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Modern and Traditional Japanese Culture: The Psychology of Buddhism, Power Rangers, Masked Rider, Manga, Anime and Shinto. 在日イギリス人男性による日本文化論.

Thursday, March 19, 2015


41.6% of high School Students Enjoy Studying English: Too Kind

Japan Today reports with its usual tone of anti-Japanese mirth, that "58.4% of high school seniors say they don't like studying English." This implies that 41.6% of Japanese high school students like studying English! Japanese language education is doing something right.

But then, personally I think that that percentage is far too high for success. English lessons are, especially if communicative, seen to be a time for having fun. Students come to my classes expecting something like tea-time-with-Timothy, and are painfully surprised. If the Japanese want to learn to communicate in English, before they graduate from university, lessons need to be a lot more harsh than tea-time, and mine are which is why they are so unpopular ;-; If I could persuade 41.6% of students to like my lessons I would be very happy.

Foreign languages are pools of non-meaning into which learners must jump, even though humans fear the absence of meaning almost as as much as death (Heine & Proulx, 2006). People, even the Japanese to an extent, narrate themselves into existence, so the absence of a response - which happens often when one is attempting to speak a foreign language - is a sort of death, or hell (Bakhtin, 1986).

The Japanese are a very polite bunch of people, who do not wish to cause others distress, so Japanese teachers teach vocabulary and grammar forever rather than demand that their students jump into a Bakhtinian hell. But jump they must. Japanese kindness (yasashisa) is thus perhaps the biggest block to English improvement. Teachers and students need to realise that in order to gain communicative competence they will have to learn to put each other on the block.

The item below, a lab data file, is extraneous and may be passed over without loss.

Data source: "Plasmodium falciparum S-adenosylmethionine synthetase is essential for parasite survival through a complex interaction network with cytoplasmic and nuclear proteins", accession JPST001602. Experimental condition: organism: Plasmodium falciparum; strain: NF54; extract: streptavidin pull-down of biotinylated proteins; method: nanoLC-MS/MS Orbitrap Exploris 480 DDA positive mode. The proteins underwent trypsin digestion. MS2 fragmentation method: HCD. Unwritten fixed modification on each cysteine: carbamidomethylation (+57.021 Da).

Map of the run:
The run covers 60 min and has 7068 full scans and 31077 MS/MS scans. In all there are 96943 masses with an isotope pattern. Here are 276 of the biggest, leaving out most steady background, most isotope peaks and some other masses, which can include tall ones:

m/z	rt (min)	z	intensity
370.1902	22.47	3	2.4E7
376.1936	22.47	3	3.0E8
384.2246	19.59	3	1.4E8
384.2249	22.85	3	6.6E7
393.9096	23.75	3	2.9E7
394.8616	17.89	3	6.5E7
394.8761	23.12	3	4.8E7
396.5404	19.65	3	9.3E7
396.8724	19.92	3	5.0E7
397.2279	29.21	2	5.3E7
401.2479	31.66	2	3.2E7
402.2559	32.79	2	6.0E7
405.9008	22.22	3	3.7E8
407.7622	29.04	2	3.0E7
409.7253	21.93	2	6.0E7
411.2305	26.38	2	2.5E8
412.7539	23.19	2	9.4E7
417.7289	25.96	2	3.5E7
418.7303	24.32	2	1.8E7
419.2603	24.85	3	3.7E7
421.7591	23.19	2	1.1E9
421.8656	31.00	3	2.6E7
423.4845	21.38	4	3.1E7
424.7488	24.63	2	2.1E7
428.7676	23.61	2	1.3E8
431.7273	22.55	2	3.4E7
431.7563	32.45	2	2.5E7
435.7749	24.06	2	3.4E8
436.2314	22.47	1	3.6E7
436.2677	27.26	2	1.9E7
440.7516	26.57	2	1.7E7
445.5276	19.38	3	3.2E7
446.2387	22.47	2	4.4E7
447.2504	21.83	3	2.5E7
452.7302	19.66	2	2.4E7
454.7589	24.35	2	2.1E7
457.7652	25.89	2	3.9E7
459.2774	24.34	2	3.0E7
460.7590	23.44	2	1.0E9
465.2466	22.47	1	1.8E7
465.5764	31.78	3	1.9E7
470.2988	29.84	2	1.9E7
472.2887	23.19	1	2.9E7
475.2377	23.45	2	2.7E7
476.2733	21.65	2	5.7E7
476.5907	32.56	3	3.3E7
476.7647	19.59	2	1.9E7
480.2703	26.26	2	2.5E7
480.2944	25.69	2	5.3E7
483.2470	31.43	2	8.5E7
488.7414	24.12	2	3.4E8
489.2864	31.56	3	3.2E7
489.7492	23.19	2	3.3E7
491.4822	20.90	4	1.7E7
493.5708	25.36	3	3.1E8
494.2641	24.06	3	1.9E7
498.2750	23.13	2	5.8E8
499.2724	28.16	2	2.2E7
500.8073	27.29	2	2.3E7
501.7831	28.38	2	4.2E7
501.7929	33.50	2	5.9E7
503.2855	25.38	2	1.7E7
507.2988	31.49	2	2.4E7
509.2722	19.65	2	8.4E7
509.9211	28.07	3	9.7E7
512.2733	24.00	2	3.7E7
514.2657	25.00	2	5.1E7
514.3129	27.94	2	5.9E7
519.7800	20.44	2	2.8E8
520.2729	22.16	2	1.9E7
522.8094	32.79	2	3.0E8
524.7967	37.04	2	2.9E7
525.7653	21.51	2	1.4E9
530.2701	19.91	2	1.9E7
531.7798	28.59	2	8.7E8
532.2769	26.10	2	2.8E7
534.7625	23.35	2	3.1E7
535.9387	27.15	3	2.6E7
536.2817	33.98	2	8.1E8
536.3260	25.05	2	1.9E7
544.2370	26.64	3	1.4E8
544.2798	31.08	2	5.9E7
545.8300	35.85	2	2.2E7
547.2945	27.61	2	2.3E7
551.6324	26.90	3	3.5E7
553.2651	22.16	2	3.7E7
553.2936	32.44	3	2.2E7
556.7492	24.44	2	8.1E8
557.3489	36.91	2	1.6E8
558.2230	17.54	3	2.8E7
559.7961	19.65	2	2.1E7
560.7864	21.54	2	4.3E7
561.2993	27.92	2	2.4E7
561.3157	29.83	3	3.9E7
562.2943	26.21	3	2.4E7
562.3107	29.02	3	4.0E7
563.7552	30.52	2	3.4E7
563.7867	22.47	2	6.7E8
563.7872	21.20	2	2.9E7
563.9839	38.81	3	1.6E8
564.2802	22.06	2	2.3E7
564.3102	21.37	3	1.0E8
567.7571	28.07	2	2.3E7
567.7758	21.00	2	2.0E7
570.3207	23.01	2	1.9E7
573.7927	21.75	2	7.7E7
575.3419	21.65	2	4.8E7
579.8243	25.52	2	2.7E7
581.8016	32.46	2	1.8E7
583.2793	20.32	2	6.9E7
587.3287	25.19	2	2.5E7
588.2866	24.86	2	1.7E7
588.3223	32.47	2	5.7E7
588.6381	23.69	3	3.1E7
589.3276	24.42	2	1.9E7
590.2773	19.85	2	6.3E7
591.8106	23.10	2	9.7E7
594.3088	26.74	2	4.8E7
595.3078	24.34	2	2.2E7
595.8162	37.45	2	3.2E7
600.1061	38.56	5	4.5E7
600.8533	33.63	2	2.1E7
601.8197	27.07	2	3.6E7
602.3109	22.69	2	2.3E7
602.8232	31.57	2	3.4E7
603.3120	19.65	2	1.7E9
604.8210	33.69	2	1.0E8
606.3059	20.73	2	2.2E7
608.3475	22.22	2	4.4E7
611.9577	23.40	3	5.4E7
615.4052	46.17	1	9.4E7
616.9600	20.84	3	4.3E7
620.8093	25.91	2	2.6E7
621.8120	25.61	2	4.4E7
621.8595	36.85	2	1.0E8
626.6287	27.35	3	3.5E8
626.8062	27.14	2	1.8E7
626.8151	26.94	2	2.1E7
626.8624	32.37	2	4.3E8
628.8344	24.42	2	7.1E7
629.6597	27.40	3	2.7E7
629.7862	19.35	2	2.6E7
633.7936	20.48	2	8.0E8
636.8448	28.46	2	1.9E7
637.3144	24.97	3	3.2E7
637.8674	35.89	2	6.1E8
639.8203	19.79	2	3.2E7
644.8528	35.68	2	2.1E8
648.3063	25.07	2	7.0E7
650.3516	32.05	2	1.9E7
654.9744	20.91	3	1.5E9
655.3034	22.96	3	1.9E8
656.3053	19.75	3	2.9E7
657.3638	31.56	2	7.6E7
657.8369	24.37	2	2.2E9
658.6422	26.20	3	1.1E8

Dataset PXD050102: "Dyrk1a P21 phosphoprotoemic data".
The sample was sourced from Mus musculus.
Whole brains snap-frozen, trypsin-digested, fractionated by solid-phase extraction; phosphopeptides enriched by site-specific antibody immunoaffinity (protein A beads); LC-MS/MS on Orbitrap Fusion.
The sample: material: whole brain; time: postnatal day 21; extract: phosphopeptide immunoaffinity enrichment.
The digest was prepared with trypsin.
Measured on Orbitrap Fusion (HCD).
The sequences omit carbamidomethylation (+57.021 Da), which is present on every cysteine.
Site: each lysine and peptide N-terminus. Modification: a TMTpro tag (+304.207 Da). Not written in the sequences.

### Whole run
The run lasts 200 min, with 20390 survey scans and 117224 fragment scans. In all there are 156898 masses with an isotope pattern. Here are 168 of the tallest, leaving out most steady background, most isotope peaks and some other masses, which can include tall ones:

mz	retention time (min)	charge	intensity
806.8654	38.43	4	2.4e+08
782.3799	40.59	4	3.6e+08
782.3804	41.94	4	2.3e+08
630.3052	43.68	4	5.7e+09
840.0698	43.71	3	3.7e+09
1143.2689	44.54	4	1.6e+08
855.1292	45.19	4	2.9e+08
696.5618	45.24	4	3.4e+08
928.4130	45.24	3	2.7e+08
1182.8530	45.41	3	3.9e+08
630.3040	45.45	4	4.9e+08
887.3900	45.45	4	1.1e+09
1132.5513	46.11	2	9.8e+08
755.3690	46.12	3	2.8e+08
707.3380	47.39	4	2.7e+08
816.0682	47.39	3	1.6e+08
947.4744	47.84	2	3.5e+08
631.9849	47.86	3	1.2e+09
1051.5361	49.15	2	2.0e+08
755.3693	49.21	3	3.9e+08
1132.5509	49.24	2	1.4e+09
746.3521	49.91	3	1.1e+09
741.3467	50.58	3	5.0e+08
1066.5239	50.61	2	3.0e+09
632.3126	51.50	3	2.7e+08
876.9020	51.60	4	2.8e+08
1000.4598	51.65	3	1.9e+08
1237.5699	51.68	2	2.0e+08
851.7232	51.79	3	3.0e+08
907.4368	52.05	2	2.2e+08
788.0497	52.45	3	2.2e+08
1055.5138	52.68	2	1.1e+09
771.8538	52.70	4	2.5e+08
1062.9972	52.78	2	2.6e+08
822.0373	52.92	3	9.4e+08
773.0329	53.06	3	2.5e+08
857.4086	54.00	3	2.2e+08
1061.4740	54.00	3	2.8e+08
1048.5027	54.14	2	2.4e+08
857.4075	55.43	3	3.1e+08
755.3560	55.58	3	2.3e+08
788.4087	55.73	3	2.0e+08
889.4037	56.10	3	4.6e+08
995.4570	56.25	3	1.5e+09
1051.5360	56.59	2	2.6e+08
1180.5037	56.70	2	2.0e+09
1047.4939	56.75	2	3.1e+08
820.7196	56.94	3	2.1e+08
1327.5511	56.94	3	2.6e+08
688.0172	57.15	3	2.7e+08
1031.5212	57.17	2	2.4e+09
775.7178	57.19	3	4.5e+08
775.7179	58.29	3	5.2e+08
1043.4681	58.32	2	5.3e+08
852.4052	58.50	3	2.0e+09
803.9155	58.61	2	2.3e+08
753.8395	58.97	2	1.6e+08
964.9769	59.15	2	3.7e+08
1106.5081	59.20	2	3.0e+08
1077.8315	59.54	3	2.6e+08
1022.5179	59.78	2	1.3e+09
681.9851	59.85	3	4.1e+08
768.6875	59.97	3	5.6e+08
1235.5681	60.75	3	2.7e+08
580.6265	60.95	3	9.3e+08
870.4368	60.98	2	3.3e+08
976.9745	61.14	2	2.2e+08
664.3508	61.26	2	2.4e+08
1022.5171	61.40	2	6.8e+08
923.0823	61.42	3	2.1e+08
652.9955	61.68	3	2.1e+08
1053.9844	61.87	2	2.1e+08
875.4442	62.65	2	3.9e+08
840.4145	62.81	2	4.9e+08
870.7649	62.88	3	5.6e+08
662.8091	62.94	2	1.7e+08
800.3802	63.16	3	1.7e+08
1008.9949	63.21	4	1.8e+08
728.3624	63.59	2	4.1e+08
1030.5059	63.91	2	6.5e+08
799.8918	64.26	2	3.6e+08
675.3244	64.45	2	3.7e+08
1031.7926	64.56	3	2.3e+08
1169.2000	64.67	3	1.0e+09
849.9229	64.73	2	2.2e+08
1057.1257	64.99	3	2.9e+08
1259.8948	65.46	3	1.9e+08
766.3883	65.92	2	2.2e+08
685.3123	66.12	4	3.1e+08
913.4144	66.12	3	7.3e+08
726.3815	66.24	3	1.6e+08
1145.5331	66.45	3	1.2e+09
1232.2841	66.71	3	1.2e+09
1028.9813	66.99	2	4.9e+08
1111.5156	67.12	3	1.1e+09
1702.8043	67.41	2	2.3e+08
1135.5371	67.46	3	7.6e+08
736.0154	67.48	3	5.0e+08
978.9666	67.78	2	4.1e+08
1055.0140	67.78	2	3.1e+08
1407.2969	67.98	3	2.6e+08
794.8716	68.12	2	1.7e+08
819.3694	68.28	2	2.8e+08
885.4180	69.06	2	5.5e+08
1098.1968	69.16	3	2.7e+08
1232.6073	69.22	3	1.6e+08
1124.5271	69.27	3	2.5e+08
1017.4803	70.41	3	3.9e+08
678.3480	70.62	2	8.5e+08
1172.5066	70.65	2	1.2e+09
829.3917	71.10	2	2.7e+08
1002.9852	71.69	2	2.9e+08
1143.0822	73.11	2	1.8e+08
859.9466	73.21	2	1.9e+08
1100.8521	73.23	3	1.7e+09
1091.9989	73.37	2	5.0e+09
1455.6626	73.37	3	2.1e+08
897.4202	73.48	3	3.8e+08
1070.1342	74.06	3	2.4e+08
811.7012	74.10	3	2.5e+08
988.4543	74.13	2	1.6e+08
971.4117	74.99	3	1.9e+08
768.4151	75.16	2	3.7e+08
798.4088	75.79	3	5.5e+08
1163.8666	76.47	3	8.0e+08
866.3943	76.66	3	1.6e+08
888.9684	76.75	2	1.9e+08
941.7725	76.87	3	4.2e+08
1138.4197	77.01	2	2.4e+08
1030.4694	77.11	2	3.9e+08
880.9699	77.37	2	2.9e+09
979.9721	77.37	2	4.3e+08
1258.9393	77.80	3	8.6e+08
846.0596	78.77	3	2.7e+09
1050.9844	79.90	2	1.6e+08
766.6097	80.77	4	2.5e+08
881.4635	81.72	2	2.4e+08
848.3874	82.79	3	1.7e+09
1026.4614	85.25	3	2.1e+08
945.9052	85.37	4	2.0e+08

I teach my English classes upon the model of martial arts classes where the idea is to attack ones opponent. While the Japanese are very kind to each other in most social situations, they are aware that the objective is to knock their opponents brains out (figuratively) in kendo (Japanese swordsmanship) and Karate classes, and change their behaviour accordingly. Ordinarily gentle high-school girls transform into killer swords women in the kendo dojo. Since my classes also contain a lot of role playing, I am thinking of calling this martial role-playing English teaching technique Ninja English (忍者英語).

私の英語の授業を履修してください。多少つらいですが、英語が話せるようになりますよ。 Image: School boy 2 by Romeas ロメアス Thomas トマ, on Flick Bakhtin, M. (1986). The Problem of the Text in Linguistics, Philology, and the Human Sciences: An Experiment in Philosophical Analysis. Speech Genres and Other Late Essays, 103-31. Heine, S. J., Proulx, T., & Vohs, K. D. (2006). The meaning maintenance model: On the coherence of social motivations. Personality and Social Psychology Review, 10(2), 88-110. http://flic.kr/p/rFGA1n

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This blog represents the opinions of the author, Timothy Takemoto, and not the opinions of his employer.